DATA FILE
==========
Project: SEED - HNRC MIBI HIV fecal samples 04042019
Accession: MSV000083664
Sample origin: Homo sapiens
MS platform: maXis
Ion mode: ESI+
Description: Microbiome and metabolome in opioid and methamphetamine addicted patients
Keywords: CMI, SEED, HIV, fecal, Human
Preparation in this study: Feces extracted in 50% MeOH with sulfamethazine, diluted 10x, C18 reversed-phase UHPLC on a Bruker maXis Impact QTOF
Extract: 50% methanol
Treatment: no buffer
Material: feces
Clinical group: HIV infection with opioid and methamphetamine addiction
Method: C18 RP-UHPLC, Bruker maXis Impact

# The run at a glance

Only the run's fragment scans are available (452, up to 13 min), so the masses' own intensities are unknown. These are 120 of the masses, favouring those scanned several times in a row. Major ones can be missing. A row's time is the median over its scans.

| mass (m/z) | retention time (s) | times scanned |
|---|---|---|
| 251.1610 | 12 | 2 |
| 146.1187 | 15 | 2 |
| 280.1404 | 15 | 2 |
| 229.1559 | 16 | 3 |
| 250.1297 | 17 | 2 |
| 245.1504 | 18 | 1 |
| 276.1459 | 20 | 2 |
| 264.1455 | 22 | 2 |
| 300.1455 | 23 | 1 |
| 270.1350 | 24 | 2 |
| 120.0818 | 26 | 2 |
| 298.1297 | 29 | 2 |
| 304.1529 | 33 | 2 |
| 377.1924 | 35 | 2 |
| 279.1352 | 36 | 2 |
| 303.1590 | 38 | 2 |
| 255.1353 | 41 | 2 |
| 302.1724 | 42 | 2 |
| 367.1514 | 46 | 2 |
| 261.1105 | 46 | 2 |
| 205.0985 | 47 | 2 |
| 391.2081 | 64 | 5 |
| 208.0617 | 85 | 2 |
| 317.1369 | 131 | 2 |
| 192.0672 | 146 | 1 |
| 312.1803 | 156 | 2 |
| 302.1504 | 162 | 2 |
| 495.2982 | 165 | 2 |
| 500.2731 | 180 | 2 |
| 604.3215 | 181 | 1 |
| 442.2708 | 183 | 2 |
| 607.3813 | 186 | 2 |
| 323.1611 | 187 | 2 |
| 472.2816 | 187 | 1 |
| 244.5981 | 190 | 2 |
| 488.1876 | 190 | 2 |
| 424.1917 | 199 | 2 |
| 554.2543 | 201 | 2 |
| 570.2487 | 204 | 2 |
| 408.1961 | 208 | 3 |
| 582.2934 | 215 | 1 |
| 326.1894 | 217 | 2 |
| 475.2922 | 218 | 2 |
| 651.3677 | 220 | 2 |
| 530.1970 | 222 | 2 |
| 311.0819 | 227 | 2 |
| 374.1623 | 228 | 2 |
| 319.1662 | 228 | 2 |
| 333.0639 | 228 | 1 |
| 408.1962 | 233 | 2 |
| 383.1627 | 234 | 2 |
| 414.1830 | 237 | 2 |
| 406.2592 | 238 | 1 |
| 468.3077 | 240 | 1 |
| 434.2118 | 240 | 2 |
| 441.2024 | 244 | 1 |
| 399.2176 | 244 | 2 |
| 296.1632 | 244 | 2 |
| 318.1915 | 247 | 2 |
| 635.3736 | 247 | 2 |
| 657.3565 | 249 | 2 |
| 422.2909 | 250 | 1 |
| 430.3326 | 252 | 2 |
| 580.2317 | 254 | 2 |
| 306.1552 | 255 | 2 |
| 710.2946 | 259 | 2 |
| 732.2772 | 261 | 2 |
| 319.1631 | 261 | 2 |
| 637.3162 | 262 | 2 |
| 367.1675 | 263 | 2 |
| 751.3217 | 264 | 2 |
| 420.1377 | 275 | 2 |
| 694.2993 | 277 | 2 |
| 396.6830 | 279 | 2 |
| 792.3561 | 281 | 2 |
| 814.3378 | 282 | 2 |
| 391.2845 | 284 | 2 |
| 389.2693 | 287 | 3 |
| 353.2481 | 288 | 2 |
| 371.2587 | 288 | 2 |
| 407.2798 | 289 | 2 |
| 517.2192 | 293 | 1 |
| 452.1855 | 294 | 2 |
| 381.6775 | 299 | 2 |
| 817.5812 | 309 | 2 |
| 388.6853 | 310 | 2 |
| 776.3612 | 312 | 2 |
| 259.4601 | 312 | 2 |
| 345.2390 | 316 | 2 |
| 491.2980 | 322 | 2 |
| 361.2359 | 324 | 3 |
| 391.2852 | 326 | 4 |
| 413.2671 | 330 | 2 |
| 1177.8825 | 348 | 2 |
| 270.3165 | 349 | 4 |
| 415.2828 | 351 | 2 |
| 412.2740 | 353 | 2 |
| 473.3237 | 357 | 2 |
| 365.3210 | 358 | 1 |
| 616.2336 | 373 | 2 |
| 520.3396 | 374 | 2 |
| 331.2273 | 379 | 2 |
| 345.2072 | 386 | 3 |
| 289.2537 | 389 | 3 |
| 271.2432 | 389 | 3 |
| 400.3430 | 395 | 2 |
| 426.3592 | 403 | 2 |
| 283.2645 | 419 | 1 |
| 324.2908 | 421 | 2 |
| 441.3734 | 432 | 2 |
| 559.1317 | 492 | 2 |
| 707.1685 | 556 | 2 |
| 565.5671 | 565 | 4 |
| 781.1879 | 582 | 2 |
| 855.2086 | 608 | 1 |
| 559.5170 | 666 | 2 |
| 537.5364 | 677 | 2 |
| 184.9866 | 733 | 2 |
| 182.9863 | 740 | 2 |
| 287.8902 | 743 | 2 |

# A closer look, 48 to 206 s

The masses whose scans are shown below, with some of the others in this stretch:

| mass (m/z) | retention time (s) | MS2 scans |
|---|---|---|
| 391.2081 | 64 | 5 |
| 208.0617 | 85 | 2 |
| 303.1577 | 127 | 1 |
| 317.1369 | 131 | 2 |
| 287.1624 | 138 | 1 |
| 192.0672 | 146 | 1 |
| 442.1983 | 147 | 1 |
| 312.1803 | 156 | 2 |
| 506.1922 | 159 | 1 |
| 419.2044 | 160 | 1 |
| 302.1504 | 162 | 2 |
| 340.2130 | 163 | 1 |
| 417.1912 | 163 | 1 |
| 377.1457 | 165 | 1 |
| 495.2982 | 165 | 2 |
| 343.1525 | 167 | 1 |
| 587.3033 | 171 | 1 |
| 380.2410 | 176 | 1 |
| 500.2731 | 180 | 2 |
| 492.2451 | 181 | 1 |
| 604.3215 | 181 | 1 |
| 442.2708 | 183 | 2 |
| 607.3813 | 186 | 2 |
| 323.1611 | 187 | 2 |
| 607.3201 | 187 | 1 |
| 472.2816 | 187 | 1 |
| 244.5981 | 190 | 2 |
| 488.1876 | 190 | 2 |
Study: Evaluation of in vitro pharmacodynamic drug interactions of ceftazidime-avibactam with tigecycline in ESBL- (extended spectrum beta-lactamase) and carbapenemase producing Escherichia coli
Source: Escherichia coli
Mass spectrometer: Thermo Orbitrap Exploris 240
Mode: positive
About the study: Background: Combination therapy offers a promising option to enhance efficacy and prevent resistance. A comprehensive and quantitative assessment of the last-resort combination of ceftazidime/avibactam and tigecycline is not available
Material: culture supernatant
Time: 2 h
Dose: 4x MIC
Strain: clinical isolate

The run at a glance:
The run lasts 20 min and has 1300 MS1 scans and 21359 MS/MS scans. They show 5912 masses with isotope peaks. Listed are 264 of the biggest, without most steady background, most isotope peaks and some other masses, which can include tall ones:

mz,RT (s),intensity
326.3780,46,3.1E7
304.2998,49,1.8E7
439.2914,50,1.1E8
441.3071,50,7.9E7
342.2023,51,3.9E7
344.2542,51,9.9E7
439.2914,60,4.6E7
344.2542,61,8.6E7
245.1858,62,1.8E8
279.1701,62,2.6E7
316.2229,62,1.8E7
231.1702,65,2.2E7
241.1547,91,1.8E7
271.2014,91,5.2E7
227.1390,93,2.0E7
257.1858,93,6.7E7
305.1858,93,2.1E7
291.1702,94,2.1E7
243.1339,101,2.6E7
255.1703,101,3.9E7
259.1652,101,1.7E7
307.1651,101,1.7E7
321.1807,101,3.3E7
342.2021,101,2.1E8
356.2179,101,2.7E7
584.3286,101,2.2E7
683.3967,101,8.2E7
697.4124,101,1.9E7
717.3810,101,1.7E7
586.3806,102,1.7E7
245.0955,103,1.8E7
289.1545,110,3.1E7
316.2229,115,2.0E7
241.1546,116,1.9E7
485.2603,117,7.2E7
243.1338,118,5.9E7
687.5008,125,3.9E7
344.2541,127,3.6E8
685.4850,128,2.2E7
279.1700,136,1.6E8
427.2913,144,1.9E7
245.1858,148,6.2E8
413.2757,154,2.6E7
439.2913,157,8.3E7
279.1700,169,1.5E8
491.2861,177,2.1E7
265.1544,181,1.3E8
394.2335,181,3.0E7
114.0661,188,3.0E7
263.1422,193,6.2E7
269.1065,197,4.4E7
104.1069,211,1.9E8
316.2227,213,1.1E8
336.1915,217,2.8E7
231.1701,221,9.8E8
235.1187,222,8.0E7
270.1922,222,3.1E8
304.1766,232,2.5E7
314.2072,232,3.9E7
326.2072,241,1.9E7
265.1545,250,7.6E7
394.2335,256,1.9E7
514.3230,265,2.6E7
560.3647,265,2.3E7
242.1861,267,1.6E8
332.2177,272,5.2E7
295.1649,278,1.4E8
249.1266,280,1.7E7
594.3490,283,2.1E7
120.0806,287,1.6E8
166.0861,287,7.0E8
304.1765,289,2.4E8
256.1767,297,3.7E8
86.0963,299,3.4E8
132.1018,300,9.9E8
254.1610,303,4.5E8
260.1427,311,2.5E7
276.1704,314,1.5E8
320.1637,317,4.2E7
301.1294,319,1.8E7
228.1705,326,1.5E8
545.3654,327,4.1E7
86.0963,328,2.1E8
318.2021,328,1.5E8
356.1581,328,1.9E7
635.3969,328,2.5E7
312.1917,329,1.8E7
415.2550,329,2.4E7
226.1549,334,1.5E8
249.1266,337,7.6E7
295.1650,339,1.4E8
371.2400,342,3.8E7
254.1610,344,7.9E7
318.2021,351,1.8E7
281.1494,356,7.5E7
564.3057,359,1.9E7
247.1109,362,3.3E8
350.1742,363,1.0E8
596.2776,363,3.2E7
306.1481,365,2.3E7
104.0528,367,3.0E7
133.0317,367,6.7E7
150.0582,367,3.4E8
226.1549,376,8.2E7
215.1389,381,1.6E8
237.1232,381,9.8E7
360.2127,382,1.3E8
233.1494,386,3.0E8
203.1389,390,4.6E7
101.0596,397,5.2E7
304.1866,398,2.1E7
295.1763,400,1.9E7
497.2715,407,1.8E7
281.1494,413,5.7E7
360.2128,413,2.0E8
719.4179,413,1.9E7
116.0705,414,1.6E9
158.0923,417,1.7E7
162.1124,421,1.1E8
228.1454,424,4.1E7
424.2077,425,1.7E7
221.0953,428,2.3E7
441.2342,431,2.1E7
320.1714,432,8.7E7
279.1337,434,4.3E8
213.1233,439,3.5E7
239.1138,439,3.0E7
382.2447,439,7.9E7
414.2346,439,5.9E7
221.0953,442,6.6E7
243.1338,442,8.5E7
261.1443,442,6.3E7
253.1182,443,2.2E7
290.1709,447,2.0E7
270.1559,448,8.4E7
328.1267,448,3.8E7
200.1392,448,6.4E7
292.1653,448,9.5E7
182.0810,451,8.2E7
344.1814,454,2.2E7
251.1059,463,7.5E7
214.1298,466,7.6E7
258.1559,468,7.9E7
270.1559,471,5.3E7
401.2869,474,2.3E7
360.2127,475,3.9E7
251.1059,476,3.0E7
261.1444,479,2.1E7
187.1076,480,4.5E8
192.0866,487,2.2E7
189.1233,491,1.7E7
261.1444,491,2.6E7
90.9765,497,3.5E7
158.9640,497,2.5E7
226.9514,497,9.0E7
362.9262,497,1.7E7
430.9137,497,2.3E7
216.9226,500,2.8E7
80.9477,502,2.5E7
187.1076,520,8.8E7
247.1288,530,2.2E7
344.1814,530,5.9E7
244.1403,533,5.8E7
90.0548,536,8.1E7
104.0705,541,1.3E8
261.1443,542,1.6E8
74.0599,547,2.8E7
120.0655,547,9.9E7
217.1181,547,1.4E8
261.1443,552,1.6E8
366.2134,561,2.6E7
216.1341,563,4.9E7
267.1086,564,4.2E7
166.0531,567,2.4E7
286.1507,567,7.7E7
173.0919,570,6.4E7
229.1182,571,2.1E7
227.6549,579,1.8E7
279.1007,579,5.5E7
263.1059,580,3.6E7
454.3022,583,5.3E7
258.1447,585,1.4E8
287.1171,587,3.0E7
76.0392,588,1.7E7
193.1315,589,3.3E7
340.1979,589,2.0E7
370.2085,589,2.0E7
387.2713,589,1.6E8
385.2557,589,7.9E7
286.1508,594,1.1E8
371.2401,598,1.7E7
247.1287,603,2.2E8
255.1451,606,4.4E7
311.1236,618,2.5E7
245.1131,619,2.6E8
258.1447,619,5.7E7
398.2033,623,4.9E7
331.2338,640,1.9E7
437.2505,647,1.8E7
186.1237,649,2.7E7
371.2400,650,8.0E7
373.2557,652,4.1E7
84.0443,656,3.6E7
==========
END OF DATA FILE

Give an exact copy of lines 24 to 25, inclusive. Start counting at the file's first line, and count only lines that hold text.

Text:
| 276.1459 | 20 | 2 |
| 264.1455 | 22 | 2 |